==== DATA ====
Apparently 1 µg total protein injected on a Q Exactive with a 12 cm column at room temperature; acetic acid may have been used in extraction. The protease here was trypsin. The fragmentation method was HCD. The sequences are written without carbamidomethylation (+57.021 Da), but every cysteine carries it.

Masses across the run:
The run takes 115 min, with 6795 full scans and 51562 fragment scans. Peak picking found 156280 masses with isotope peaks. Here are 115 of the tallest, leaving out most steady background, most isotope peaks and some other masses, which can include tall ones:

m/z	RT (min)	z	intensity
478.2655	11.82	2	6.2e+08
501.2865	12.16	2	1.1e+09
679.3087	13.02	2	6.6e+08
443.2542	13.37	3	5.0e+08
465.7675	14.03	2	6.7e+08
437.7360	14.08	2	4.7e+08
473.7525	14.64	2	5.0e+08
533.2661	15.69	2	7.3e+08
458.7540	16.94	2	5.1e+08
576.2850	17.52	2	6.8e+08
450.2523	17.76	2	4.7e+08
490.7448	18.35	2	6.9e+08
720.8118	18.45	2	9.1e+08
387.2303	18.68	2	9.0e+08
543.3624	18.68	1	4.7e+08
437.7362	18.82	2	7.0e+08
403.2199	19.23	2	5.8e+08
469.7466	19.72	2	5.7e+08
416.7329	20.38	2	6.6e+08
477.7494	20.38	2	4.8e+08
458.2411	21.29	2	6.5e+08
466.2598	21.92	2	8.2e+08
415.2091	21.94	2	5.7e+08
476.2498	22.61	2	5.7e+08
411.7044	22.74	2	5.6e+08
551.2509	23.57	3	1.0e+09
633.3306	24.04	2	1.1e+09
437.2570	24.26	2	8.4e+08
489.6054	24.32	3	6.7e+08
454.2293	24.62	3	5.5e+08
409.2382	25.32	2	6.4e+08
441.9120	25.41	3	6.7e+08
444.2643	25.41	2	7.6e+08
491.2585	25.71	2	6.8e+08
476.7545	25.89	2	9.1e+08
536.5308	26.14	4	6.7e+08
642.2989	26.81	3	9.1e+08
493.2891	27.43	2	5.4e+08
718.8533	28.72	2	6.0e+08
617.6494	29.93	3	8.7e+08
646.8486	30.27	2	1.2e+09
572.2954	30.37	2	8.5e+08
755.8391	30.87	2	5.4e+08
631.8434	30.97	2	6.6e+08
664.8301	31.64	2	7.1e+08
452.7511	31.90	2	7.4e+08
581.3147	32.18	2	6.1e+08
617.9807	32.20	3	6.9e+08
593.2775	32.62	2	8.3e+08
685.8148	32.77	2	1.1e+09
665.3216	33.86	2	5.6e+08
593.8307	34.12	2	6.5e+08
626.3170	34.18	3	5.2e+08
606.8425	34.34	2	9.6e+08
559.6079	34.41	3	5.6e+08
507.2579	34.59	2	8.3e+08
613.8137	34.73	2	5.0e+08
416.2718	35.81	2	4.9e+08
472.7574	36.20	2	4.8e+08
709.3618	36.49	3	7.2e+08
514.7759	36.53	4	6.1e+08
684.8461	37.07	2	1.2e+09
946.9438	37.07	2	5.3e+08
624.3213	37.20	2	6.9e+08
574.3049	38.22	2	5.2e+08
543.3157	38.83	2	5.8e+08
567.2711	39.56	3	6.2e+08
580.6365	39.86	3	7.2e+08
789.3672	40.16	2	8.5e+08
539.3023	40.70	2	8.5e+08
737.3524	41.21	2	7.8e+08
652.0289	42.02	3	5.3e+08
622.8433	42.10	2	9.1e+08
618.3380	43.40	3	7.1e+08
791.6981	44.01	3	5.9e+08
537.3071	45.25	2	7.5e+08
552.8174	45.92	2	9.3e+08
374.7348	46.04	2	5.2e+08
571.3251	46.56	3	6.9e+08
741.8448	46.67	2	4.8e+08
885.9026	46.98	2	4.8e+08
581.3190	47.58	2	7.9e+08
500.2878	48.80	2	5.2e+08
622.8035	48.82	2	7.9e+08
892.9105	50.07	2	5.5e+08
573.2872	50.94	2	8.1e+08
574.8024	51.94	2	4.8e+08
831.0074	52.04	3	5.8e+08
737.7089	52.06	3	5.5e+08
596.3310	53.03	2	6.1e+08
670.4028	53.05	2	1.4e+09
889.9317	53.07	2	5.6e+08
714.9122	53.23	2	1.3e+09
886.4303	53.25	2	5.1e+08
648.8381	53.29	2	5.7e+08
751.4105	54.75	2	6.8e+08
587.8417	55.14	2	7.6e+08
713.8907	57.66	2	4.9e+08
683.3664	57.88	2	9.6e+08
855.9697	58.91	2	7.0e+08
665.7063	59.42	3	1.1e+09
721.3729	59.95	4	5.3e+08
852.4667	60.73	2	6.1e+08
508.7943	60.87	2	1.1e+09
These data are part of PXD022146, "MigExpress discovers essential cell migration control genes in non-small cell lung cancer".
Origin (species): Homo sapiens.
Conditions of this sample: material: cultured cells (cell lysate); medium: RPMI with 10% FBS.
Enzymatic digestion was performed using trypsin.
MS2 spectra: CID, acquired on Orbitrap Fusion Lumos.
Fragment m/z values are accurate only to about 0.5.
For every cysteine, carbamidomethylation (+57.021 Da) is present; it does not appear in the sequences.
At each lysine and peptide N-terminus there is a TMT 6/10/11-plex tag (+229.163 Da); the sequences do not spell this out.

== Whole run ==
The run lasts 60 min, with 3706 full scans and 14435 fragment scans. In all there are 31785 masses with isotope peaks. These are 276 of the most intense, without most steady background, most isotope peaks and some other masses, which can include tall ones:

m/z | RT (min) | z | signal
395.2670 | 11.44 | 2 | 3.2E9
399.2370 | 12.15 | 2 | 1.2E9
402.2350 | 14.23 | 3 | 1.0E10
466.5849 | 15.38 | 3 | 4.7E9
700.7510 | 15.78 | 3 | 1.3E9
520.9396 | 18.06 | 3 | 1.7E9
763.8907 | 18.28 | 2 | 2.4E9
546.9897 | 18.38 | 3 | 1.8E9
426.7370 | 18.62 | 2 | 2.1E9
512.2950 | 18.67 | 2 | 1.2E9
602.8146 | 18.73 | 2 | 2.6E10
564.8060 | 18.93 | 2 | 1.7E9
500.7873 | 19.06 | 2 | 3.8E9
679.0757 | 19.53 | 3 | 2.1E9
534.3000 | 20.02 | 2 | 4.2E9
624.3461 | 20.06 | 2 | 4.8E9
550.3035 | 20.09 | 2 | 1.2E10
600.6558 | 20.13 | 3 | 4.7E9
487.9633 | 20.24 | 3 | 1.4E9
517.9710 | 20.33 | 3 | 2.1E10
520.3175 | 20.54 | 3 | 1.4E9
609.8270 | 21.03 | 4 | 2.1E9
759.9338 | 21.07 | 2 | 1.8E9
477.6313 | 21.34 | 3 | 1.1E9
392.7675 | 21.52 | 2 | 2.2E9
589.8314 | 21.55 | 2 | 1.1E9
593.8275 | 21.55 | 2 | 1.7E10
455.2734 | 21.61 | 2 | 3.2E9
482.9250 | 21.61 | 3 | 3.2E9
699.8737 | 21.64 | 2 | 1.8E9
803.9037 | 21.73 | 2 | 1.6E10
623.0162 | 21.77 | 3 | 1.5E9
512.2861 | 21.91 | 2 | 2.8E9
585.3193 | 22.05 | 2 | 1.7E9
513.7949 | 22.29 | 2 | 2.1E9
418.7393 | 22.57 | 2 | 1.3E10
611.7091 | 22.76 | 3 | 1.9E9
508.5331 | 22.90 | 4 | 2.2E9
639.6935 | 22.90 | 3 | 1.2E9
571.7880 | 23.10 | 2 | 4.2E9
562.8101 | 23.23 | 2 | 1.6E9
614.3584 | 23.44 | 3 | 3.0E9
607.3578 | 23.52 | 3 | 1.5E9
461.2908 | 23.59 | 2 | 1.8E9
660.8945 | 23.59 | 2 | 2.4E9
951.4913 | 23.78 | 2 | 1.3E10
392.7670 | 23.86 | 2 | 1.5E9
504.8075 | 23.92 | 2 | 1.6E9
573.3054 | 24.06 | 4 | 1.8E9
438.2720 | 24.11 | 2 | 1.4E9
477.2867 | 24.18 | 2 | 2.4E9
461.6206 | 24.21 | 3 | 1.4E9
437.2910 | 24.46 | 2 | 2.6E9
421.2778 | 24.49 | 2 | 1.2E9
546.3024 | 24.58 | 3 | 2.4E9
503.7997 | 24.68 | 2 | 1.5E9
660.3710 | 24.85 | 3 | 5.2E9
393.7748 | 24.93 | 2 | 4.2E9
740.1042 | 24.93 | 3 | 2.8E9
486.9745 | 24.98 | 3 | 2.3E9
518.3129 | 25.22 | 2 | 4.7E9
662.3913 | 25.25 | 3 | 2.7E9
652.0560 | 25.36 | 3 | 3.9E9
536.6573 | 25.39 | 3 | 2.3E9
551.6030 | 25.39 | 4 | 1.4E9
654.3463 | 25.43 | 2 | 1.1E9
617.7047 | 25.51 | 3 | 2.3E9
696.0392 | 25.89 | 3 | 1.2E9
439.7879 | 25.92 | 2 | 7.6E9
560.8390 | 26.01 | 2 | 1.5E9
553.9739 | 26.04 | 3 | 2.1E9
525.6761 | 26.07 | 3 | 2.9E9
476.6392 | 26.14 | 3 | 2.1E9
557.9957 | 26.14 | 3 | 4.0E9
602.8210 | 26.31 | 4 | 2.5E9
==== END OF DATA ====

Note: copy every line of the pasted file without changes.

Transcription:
Apparently 1 µg total protein injected on a Q Exactive with a 12 cm column at room temperature; acetic acid may have been used in extraction. The protease here was trypsin. The fragmentation method was HCD. The sequences are written without carbamidomethylation (+57.021 Da), but every cysteine carries it.

Masses across the run:
The run takes 115 min, with 6795 full scans and 51562 fragment scans. Peak picking found 156280 masses with isotope peaks. Here are 115 of the tallest, leaving out most steady background, most isotope peaks and some other masses, which can include tall ones:

m/z	RT (min)	z	intensity
478.2655	11.82	2	6.2e+08
501.2865	12.16	2	1.1e+09
679.3087	13.02	2	6.6e+08
443.2542	13.37	3	5.0e+08
465.7675	14.03	2	6.7e+08
437.7360	14.08	2	4.7e+08
473.7525	14.64	2	5.0e+08
533.2661	15.69	2	7.3e+08
458.7540	16.94	2	5.1e+08
576.2850	17.52	2	6.8e+08
450.2523	17.76	2	4.7e+08
490.7448	18.35	2	6.9e+08
720.8118	18.45	2	9.1e+08
387.2303	18.68	2	9.0e+08
543.3624	18.68	1	4.7e+08
437.7362	18.82	2	7.0e+08
403.2199	19.23	2	5.8e+08
469.7466	19.72	2	5.7e+08
416.7329	20.38	2	6.6e+08
477.7494	20.38	2	4.8e+08
458.2411	21.29	2	6.5e+08
466.2598	21.92	2	8.2e+08
415.2091	21.94	2	5.7e+08
476.2498	22.61	2	5.7e+08
411.7044	22.74	2	5.6e+08
551.2509	23.57	3	1.0e+09
633.3306	24.04	2	1.1e+09
437.2570	24.26	2	8.4e+08
489.6054	24.32	3	6.7e+08
454.2293	24.62	3	5.5e+08
409.2382	25.32	2	6.4e+08
441.9120	25.41	3	6.7e+08
444.2643	25.41	2	7.6e+08
491.2585	25.71	2	6.8e+08
476.7545	25.89	2	9.1e+08
536.5308	26.14	4	6.7e+08
642.2989	26.81	3	9.1e+08
493.2891	27.43	2	5.4e+08
718.8533	28.72	2	6.0e+08
617.6494	29.93	3	8.7e+08
646.8486	30.27	2	1.2e+09
572.2954	30.37	2	8.5e+08
755.8391	30.87	2	5.4e+08
631.8434	30.97	2	6.6e+08
664.8301	31.64	2	7.1e+08
452.7511	31.90	2	7.4e+08
581.3147	32.18	2	6.1e+08
617.9807	32.20	3	6.9e+08
593.2775	32.62	2	8.3e+08
685.8148	32.77	2	1.1e+09
665.3216	33.86	2	5.6e+08
593.8307	34.12	2	6.5e+08
626.3170	34.18	3	5.2e+08
606.8425	34.34	2	9.6e+08
559.6079	34.41	3	5.6e+08
507.2579	34.59	2	8.3e+08
613.8137	34.73	2	5.0e+08
416.2718	35.81	2	4.9e+08
472.7574	36.20	2	4.8e+08
709.3618	36.49	3	7.2e+08
514.7759	36.53	4	6.1e+08
684.8461	37.07	2	1.2e+09
946.9438	37.07	2	5.3e+08
624.3213	37.20	2	6.9e+08
574.3049	38.22	2	5.2e+08
543.3157	38.83	2	5.8e+08
567.2711	39.56	3	6.2e+08
580.6365	39.86	3	7.2e+08
789.3672	40.16	2	8.5e+08
539.3023	40.70	2	8.5e+08
737.3524	41.21	2	7.8e+08
652.0289	42.02	3	5.3e+08
622.8433	42.10	2	9.1e+08
618.3380	43.40	3	7.1e+08
791.6981	44.01	3	5.9e+08
537.3071	45.25	2	7.5e+08
552.8174	45.92	2	9.3e+08
374.7348	46.04	2	5.2e+08
571.3251	46.56	3	6.9e+08
741.8448	46.67	2	4.8e+08
885.9026	46.98	2	4.8e+08
581.3190	47.58	2	7.9e+08
500.2878	48.80	2	5.2e+08
622.8035	48.82	2	7.9e+08
892.9105	50.07	2	5.5e+08
573.2872	50.94	2	8.1e+08
574.8024	51.94	2	4.8e+08
831.0074	52.04	3	5.8e+08
737.7089	52.06	3	5.5e+08
596.3310	53.03	2	6.1e+08
670.4028	53.05	2	1.4e+09
889.9317	53.07	2	5.6e+08
714.9122	53.23	2	1.3e+09
886.4303	53.25	2	5.1e+08
648.8381	53.29	2	5.7e+08
751.4105	54.75	2	6.8e+08
587.8417	55.14	2	7.6e+08
713.8907	57.66	2	4.9e+08
683.3664	57.88	2	9.6e+08
855.9697	58.91	2	7.0e+08
665.7063	59.42	3	1.1e+09
721.3729	59.95	4	5.3e+08
852.4667	60.73	2	6.1e+08
508.7943	60.87	2	1.1e+09
These data are part of PXD022146, "MigExpress discovers essential cell migration control genes in non-small cell lung cancer".
Origin (species): Homo sapiens.
Conditions of this sample: material: cultured cells (cell lysate); medium: RPMI with 10% FBS.
Enzymatic digestion was performed using trypsin.
MS2 spectra: CID, acquired on Orbitrap Fusion Lumos.
Fragment m/z values are accurate only to about 0.5.
For every cysteine, carbamidomethylation (+57.021 Da) is present; it does not appear in the sequences.
At each lysine and peptide N-terminus there is a TMT 6/10/11-plex tag (+229.163 Da); the sequences do not spell this out.

== Whole run ==
The run lasts 60 min, with 3706 full scans and 14435 fragment scans. In all there are 31785 masses with isotope peaks. These are 276 of the most intense, without most steady background, most isotope peaks and some other masses, which can include tall ones:

m/z | RT (min) | z | signal
395.2670 | 11.44 | 2 | 3.2E9
399.2370 | 12.15 | 2 | 1.2E9
402.2350 | 14.23 | 3 | 1.0E10
466.5849 | 15.38 | 3 | 4.7E9
700.7510 | 15.78 | 3 | 1.3E9
520.9396 | 18.06 | 3 | 1.7E9
763.8907 | 18.28 | 2 | 2.4E9
546.9897 | 18.38 | 3 | 1.8E9
426.7370 | 18.62 | 2 | 2.1E9
512.2950 | 18.67 | 2 | 1.2E9
602.8146 | 18.73 | 2 | 2.6E10
564.8060 | 18.93 | 2 | 1.7E9
500.7873 | 19.06 | 2 | 3.8E9
679.0757 | 19.53 | 3 | 2.1E9
534.3000 | 20.02 | 2 | 4.2E9
624.3461 | 20.06 | 2 | 4.8E9
550.3035 | 20.09 | 2 | 1.2E10
600.6558 | 20.13 | 3 | 4.7E9
487.9633 | 20.24 | 3 | 1.4E9
517.9710 | 20.33 | 3 | 2.1E10
520.3175 | 20.54 | 3 | 1.4E9
609.8270 | 21.03 | 4 | 2.1E9
759.9338 | 21.07 | 2 | 1.8E9
477.6313 | 21.34 | 3 | 1.1E9
392.7675 | 21.52 | 2 | 2.2E9
589.8314 | 21.55 | 2 | 1.1E9
593.8275 | 21.55 | 2 | 1.7E10
455.2734 | 21.61 | 2 | 3.2E9
482.9250 | 21.61 | 3 | 3.2E9
699.8737 | 21.64 | 2 | 1.8E9
803.9037 | 21.73 | 2 | 1.6E10
623.0162 | 21.77 | 3 | 1.5E9
512.2861 | 21.91 | 2 | 2.8E9
585.3193 | 22.05 | 2 | 1.7E9
513.7949 | 22.29 | 2 | 2.1E9
418.7393 | 22.57 | 2 | 1.3E10
611.7091 | 22.76 | 3 | 1.9E9
508.5331 | 22.90 | 4 | 2.2E9
639.6935 | 22.90 | 3 | 1.2E9
571.7880 | 23.10 | 2 | 4.2E9
562.8101 | 23.23 | 2 | 1.6E9
614.3584 | 23.44 | 3 | 3.0E9
607.3578 | 23.52 | 3 | 1.5E9
461.2908 | 23.59 | 2 | 1.8E9
660.8945 | 23.59 | 2 | 2.4E9
951.4913 | 23.78 | 2 | 1.3E10
392.7670 | 23.86 | 2 | 1.5E9
504.8075 | 23.92 | 2 | 1.6E9
573.3054 | 24.06 | 4 | 1.8E9
438.2720 | 24.11 | 2 | 1.4E9
477.2867 | 24.18 | 2 | 2.4E9
461.6206 | 24.21 | 3 | 1.4E9
437.2910 | 24.46 | 2 | 2.6E9
421.2778 | 24.49 | 2 | 1.2E9
546.3024 | 24.58 | 3 | 2.4E9
503.7997 | 24.68 | 2 | 1.5E9
660.3710 | 24.85 | 3 | 5.2E9
393.7748 | 24.93 | 2 | 4.2E9
740.1042 | 24.93 | 3 | 2.8E9
486.9745 | 24.98 | 3 | 2.3E9
518.3129 | 25.22 | 2 | 4.7E9
662.3913 | 25.25 | 3 | 2.7E9
652.0560 | 25.36 | 3 | 3.9E9
536.6573 | 25.39 | 3 | 2.3E9
551.6030 | 25.39 | 4 | 1.4E9
654.3463 | 25.43 | 2 | 1.1E9
617.7047 | 25.51 | 3 | 2.3E9
696.0392 | 25.89 | 3 | 1.2E9
439.7879 | 25.92 | 2 | 7.6E9
560.8390 | 26.01 | 2 | 1.5E9
553.9739 | 26.04 | 3 | 2.1E9
525.6761 | 26.07 | 3 | 2.9E9
476.6392 | 26.14 | 3 | 2.1E9
557.9957 | 26.14 | 3 | 4.0E9
602.8210 | 26.31 | 4 | 2.5E9